There’s a greater chance that people living in Nottingham may own a cave than anywhere else in the UK, but they may have been in the dark about how to look after them – until now.
With 860 caves and cave systems beneath our feet across a city of just over 300,000 people, there’s a statistically higher probability that local residents and businesses will need to know what to do about that special hole under their premises.
And although some of the caves date back to the medieval age or even earlier, for the first time a guide is being produced to outline how best to take care of this unique Nottingham feature.
Nottingham City Council is due to start a consultation on a Supplementary Planning Document about how caves are managed through the planning process – which is set to go to the authority’s Executive Board on Tuesday 18 June, for approval to go to consultation. The Supplementary Planning Document explains in detail what owners and developers need to do if they are planning change that would affect their caves.
To complement the caves Supplementary Planning Document, the council has commissioned a technical guide to help owners and managers of caves in the city understand how best to conserve, develop and use them creatively and appropriately. Funded through a Heritage Action Zone Grant from Historic England, the guide will span archaeology, structural engineering, geology, planning, and architecture and will give a structured approach to site investigation, heritage assessment and risk management to support sustainable development.
Historic England previously funded a project to survey and explore the significance of the caves as a heritage resource. This new technical guide will be a companion document to the planning document, informing owners, managers, developers and their professional advisors about opportunities for how to use caves and how to look after caves.
The two documents should be published in the autumn/winter to help cave owners understand what they need to do through the planning process as well as how they can use and care for their caves.
Nottingham City Council’s Portfolio Holder for Planning, Housing and Heritage, Cllr Linda Woodings, said: “Nottingham’s extensive caves are a unique heritage asset of national significance which needs to be safeguarded for future generations. We have more caves made by people here than any other British city. They are an important feature of Nottingham which complement development, encourage tourism and provide research opportunities.
“We are keen to make more of this amazing asset, but also to ensure they are preserved for future generations through careful management and sensitive, creative development. We know that people are fascinated by Nottingham’s caves and are looking forward to hearing people’s views on the Supplementary Planning Document which broadly outlines how we see them being properly managed, protected and enhanced.”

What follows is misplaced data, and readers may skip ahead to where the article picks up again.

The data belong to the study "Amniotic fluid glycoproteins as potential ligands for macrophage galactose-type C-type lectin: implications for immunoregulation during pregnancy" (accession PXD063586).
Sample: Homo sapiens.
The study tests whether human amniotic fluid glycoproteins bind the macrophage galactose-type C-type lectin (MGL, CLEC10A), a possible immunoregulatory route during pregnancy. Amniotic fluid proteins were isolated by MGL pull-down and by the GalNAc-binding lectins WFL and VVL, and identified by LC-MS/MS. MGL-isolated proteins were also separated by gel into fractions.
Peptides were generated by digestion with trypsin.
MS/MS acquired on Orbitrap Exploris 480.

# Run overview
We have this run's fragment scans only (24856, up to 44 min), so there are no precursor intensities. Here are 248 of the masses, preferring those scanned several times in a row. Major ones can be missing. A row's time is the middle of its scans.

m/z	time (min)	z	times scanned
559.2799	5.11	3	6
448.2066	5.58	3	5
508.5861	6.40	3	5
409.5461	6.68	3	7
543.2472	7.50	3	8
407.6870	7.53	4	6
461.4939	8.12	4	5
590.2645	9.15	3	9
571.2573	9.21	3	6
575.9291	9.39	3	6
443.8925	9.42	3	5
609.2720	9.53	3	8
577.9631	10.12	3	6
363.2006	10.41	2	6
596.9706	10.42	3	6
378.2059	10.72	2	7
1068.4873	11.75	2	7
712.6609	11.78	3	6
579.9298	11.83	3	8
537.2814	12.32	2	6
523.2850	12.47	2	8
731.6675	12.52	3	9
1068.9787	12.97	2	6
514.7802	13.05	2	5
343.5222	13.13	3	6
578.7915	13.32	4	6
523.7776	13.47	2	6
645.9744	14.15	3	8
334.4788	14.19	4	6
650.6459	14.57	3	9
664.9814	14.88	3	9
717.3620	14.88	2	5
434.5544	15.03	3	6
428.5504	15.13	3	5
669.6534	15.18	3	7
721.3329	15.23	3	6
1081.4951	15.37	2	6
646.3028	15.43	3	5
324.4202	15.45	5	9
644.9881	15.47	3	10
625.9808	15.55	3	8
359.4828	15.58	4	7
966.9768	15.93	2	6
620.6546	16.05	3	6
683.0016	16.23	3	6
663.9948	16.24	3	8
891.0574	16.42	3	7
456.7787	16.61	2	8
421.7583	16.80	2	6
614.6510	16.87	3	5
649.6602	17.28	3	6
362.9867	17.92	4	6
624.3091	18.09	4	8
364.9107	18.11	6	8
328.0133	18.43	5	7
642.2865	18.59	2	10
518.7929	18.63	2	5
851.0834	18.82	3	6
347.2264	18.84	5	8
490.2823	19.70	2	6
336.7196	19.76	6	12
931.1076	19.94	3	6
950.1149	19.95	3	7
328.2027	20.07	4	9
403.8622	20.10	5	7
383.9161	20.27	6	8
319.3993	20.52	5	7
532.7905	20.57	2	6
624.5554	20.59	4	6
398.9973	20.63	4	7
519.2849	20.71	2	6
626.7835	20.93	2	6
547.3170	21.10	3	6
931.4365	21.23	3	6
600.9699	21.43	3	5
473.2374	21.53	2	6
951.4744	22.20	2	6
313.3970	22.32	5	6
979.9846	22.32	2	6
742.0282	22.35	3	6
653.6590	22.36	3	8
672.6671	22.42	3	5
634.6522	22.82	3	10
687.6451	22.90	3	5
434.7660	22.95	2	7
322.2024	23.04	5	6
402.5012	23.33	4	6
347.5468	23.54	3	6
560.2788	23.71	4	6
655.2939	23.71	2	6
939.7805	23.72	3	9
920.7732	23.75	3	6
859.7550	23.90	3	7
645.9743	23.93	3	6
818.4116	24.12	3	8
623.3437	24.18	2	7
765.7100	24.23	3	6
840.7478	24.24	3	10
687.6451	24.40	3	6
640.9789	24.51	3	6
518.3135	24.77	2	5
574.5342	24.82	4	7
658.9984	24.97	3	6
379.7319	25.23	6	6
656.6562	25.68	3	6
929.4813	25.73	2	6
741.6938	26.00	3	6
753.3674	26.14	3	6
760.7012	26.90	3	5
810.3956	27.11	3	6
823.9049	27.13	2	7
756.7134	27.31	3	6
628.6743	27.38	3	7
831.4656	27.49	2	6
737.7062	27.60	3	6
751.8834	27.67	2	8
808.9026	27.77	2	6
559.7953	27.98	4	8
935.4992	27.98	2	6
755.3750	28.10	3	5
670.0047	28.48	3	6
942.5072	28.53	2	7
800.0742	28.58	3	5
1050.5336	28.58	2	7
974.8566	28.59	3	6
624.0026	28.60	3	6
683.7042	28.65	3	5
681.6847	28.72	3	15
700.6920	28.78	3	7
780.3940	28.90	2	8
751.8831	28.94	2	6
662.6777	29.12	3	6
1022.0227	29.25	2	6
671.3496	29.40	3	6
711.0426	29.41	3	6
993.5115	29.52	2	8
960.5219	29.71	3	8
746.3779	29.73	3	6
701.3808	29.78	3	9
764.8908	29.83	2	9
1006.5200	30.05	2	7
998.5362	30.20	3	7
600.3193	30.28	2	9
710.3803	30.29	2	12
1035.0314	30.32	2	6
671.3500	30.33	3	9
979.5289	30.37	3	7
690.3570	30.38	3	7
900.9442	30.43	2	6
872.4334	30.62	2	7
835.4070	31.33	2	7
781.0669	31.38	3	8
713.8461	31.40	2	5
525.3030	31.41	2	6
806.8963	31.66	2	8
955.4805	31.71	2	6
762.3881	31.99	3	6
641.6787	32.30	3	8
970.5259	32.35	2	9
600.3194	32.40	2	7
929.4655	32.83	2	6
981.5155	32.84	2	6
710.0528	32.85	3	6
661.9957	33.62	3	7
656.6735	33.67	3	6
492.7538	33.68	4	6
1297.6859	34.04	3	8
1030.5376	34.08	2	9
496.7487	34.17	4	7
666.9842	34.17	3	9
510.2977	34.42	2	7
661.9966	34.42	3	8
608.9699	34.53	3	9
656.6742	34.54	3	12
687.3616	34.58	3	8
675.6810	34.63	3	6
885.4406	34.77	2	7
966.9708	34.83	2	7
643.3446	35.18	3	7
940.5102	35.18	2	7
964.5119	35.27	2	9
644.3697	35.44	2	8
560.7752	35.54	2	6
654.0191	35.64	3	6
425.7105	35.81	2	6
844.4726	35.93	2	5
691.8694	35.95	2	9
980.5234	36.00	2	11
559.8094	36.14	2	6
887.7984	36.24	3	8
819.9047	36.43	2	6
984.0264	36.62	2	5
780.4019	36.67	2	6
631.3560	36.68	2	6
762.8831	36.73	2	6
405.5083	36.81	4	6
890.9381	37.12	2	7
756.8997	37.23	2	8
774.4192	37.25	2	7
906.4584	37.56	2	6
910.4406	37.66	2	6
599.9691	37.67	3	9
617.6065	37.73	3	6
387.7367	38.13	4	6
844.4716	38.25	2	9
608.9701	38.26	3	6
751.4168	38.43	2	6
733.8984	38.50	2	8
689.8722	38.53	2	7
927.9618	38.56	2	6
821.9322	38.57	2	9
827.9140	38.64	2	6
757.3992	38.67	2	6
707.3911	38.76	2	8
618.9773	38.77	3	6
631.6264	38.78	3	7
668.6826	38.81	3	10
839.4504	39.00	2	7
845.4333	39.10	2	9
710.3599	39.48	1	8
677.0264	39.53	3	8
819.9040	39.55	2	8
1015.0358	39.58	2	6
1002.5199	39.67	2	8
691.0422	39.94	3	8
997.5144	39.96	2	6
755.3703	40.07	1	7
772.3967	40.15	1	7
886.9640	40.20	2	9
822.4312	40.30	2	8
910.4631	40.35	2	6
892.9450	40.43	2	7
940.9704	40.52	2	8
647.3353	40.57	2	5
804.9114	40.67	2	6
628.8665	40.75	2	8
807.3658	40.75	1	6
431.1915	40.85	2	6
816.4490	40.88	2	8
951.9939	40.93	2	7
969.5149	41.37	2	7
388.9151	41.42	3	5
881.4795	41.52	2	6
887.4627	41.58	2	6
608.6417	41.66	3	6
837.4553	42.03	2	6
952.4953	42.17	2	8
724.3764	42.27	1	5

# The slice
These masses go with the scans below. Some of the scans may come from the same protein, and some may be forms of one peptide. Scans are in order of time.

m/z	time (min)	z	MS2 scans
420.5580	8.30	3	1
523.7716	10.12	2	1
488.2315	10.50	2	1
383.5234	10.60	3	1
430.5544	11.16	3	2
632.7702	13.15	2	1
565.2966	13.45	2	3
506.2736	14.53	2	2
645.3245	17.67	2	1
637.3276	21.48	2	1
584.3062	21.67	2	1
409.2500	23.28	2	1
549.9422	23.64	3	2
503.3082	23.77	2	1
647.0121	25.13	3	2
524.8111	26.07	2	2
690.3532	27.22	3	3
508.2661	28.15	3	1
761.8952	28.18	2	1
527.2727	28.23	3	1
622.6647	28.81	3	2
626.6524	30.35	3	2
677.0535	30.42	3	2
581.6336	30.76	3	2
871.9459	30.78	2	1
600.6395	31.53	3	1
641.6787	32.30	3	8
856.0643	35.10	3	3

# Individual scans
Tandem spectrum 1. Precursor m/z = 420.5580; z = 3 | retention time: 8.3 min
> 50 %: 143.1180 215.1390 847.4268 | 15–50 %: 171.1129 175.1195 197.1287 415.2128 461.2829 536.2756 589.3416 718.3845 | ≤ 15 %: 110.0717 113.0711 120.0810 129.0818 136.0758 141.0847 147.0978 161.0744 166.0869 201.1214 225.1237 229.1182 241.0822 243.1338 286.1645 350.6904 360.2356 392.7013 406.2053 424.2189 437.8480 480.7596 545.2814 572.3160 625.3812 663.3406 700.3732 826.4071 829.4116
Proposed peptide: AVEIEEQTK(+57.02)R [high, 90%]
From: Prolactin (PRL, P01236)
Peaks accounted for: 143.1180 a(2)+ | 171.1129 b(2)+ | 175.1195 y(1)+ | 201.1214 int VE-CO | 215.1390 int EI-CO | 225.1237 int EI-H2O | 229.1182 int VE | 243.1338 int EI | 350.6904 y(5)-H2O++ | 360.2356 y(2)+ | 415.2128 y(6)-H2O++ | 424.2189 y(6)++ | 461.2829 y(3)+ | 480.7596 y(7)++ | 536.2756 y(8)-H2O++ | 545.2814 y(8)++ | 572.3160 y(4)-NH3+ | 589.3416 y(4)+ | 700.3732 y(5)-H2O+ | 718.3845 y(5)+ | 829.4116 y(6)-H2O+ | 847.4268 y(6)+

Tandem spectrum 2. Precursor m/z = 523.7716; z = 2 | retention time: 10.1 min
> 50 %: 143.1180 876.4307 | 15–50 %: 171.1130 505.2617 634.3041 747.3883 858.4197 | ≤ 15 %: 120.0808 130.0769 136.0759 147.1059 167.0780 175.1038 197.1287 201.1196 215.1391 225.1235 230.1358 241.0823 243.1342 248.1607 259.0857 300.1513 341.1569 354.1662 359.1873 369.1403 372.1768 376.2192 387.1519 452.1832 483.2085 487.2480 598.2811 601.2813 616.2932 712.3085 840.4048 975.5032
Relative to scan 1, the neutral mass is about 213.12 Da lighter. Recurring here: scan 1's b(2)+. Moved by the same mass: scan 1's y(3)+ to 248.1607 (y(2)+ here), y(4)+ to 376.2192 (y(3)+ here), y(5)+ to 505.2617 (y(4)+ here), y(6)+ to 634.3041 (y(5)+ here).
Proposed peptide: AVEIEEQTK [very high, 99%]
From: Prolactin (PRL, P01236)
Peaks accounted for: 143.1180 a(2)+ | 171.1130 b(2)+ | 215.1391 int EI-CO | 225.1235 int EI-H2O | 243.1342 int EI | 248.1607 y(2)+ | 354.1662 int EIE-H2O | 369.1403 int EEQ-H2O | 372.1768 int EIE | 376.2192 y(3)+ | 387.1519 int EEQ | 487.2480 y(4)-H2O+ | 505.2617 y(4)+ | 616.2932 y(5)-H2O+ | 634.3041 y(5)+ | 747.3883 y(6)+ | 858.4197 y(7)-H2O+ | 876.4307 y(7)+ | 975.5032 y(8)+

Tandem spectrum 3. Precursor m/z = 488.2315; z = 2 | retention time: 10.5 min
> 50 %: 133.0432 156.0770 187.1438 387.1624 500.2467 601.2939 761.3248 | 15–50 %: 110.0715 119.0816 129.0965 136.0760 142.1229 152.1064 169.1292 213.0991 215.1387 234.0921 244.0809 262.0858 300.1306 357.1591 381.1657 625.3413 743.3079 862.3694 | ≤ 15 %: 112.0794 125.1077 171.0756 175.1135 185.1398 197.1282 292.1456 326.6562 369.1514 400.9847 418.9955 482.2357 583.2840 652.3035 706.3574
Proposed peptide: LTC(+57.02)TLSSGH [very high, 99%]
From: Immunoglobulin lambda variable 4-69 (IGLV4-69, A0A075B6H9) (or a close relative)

As well as the Caves SPD, Open space and Biodiversity supplementary planning documents are also set to go in front of the City’s Executive Board for approval to go to consultation stage. Once approved, people can have their say on the consultations from the 28 June until 9 August when the documents will be available on Nottingham City Councils website.N
About Nottingham’s caves
Over 860 caves are recorded in Nottingham’s Historic Environment Record. They have been used in the past for a vast range of purposes, including dungeons, beer cellars, tanneries, malt-kilns, houses, wine cellars, tunnels, summer-houses, air-raid shelters, sand mines, follies, and even a bowling alley. Some date back to the medieval period and possibly even earlier. These caves constitute a feature of the City that is nationally unique.
To complement the caves Supplementary Planning Document, the council has commissioned a technical guide to help owners and managers of caves in the city understand how best to conserve, develop and use them creatively and appropriately. This is funded through a Heritage Action Zone Grant from Historic England.
About Nottingham Heritage Action Zone (The the technical guide)
About the Nottingham Heritage Action Zone
Nottingham was chosen as one of the country’s first 10 Heritage Action Zones
The five-year programme (2017 to 2022), is worth £2.7m, and includes 17 projects that will revitalise the city centre
Conservation Area Grants are being used to enhance Nottingham’s remarkable built heritage
The Conservation Area Grants are complemented by range of heritage and regeneration projects
#NottinghamHAZ or #NottinghamHeritageActionZone
About Historic England
Historic England is the public body that champions and protects England’s historic places. They look after the historic environment, providing expert advice, helping people protect and care for it and helping the public to understand and enjoy it.
The Caves of Nottingham Regeneration Project ran between 2010 and 2016 and was funded by Historic England, Nottingham City Council and the British Geological Survey. It was delivered by Trent and Peak Archaeology and SLR Consulting.